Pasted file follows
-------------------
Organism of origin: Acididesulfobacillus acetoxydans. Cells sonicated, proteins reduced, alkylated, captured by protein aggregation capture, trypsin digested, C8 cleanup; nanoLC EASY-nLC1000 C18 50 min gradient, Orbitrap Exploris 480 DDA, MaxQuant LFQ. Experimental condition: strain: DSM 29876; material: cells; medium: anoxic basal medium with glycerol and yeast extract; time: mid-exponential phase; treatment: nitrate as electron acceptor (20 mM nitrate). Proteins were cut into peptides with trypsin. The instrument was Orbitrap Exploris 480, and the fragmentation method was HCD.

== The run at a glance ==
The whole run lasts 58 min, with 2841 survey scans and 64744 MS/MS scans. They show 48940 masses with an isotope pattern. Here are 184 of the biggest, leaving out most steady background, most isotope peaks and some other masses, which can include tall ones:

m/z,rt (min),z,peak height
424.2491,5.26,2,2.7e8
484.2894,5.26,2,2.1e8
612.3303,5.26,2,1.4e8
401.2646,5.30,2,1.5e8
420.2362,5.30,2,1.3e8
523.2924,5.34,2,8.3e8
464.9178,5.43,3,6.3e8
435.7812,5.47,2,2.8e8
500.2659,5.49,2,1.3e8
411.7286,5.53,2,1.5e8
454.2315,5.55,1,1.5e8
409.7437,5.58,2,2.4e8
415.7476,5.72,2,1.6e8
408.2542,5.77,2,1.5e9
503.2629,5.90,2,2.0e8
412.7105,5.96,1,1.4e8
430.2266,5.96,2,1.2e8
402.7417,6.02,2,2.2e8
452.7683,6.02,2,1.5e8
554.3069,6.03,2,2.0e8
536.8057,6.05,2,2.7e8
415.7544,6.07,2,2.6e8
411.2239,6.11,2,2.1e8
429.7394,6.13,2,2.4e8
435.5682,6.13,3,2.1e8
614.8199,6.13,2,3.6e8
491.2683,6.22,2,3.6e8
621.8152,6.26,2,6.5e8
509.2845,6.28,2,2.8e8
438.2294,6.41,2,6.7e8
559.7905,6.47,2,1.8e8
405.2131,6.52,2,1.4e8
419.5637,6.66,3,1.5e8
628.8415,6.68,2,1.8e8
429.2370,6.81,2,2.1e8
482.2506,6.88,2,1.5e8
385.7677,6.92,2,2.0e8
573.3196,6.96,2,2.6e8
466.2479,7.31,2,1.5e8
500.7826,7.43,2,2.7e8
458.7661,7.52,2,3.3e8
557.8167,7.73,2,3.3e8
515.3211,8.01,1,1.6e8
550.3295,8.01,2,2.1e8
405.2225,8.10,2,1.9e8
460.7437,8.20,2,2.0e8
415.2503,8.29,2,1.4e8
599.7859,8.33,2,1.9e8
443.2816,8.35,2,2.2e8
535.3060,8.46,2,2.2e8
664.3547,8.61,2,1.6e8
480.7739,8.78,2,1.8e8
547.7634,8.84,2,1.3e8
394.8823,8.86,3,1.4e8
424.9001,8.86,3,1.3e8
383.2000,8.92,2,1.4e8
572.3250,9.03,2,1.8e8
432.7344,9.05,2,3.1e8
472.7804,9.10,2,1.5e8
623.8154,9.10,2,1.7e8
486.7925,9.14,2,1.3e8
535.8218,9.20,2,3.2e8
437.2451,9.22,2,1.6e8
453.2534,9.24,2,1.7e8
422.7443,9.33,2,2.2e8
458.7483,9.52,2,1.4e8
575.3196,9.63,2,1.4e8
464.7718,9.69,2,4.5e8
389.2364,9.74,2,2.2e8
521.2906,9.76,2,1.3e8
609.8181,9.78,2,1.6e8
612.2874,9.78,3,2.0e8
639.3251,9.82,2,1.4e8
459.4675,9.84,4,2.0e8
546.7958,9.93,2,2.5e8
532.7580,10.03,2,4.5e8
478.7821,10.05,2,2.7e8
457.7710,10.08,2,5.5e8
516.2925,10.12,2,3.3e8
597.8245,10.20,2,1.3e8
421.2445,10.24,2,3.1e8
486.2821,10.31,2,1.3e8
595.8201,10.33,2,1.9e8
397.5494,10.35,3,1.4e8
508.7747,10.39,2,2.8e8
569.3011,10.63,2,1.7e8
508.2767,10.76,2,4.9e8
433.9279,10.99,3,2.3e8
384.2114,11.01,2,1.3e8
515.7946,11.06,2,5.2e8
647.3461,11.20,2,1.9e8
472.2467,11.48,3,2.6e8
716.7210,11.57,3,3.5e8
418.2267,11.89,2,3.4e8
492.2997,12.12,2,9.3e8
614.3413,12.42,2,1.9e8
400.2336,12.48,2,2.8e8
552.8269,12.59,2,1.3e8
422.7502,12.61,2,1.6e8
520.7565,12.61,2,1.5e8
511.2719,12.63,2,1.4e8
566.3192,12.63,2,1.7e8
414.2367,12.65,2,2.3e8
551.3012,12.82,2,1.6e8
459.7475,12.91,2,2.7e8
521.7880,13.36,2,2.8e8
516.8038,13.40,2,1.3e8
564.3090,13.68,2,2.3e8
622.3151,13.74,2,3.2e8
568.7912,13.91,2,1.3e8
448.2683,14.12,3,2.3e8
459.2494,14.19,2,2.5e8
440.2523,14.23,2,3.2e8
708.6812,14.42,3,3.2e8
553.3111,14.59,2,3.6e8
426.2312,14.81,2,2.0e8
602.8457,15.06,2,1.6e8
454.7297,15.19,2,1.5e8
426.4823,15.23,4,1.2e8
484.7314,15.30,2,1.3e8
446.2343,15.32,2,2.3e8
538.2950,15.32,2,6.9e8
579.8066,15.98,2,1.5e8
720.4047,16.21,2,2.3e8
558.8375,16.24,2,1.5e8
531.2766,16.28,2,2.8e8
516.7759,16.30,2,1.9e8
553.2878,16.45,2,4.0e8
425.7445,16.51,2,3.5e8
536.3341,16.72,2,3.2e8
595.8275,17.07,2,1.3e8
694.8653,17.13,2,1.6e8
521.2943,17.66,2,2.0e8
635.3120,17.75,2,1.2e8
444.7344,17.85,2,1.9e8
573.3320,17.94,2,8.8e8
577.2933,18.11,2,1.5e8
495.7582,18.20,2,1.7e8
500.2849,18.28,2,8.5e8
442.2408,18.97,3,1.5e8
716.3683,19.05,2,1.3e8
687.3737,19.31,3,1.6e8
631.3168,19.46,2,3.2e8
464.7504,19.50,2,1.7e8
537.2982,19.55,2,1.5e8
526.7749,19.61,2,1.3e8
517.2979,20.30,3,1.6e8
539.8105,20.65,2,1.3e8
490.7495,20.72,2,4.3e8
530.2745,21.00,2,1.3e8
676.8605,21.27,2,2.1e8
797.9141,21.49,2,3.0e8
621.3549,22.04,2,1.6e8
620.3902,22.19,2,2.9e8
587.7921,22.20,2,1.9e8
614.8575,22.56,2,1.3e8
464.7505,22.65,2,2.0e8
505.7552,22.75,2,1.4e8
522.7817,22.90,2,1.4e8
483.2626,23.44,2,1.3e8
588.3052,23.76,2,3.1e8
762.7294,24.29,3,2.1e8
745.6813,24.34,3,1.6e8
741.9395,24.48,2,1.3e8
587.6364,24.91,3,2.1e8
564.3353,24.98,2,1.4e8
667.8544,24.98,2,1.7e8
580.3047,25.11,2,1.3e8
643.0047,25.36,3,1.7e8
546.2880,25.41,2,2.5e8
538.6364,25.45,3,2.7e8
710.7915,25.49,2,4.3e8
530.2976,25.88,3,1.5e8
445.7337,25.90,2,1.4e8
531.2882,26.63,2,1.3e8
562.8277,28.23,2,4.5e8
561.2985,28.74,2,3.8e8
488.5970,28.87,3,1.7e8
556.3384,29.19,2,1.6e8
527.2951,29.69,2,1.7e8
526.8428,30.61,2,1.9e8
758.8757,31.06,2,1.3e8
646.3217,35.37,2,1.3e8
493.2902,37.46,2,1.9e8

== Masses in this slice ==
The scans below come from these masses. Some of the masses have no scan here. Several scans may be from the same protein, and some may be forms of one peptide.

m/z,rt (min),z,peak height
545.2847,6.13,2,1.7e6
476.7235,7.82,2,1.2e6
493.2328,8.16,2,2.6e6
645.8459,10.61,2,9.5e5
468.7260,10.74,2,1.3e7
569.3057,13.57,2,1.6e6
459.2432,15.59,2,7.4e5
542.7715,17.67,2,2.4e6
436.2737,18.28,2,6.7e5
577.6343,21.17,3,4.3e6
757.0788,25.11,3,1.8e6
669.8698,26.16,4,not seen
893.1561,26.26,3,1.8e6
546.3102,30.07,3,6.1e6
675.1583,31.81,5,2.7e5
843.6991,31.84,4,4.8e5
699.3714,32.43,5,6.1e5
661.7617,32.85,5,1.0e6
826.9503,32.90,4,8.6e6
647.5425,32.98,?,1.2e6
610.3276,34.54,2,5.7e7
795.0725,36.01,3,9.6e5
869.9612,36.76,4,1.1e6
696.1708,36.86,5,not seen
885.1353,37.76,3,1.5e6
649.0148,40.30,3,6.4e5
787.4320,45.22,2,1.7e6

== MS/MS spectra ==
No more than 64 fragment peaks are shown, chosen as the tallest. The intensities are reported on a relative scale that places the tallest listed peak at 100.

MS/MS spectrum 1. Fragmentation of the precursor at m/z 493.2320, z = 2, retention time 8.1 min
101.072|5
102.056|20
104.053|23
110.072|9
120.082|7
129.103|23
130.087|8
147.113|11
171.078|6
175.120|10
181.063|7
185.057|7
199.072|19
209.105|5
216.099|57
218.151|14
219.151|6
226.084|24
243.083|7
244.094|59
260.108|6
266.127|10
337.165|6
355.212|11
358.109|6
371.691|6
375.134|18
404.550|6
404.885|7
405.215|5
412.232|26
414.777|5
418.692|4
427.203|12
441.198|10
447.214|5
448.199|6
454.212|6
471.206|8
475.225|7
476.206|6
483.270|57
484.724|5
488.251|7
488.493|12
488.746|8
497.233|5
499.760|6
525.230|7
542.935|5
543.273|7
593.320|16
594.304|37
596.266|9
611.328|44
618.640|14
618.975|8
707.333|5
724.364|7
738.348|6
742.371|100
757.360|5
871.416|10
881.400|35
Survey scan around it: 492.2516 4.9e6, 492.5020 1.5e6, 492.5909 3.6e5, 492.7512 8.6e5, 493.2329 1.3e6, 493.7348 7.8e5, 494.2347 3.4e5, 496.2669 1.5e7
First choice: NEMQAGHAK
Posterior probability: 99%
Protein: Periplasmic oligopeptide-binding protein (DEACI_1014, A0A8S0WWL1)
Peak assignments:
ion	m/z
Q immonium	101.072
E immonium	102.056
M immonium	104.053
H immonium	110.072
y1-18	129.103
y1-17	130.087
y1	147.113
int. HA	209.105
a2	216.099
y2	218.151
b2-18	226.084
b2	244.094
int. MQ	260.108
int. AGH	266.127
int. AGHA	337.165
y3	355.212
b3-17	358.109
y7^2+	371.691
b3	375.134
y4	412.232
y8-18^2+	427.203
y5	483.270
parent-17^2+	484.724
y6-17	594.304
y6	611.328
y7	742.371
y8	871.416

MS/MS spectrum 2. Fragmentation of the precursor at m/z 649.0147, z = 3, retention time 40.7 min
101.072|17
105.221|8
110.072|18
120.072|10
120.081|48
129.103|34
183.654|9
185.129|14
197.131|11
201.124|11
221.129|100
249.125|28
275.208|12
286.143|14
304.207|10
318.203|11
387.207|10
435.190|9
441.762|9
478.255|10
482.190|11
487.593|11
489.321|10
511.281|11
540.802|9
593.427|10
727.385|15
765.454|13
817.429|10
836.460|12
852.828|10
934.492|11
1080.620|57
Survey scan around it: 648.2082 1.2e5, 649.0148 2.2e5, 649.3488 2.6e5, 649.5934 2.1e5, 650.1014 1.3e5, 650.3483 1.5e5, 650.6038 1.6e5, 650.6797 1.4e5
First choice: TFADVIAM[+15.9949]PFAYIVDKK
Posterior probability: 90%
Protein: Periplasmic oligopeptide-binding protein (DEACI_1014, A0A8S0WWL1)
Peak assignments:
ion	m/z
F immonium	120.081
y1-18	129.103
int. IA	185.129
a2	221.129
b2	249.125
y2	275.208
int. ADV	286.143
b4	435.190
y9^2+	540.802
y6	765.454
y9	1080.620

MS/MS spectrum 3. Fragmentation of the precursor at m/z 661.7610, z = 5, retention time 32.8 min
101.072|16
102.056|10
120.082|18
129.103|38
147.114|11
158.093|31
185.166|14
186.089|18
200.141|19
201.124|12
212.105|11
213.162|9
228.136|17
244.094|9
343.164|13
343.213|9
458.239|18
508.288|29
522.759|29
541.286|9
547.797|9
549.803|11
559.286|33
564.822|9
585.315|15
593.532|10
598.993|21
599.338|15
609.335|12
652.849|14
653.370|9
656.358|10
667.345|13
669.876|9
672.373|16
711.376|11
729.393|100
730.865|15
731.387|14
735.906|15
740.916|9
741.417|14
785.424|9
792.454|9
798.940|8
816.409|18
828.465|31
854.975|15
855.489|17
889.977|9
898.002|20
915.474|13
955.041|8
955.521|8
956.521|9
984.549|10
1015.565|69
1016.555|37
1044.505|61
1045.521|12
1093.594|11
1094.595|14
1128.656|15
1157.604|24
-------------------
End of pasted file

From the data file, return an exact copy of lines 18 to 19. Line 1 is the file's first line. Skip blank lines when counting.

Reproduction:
408.2542,5.77,2,1.5e9
503.2629,5.90,2,2.0e8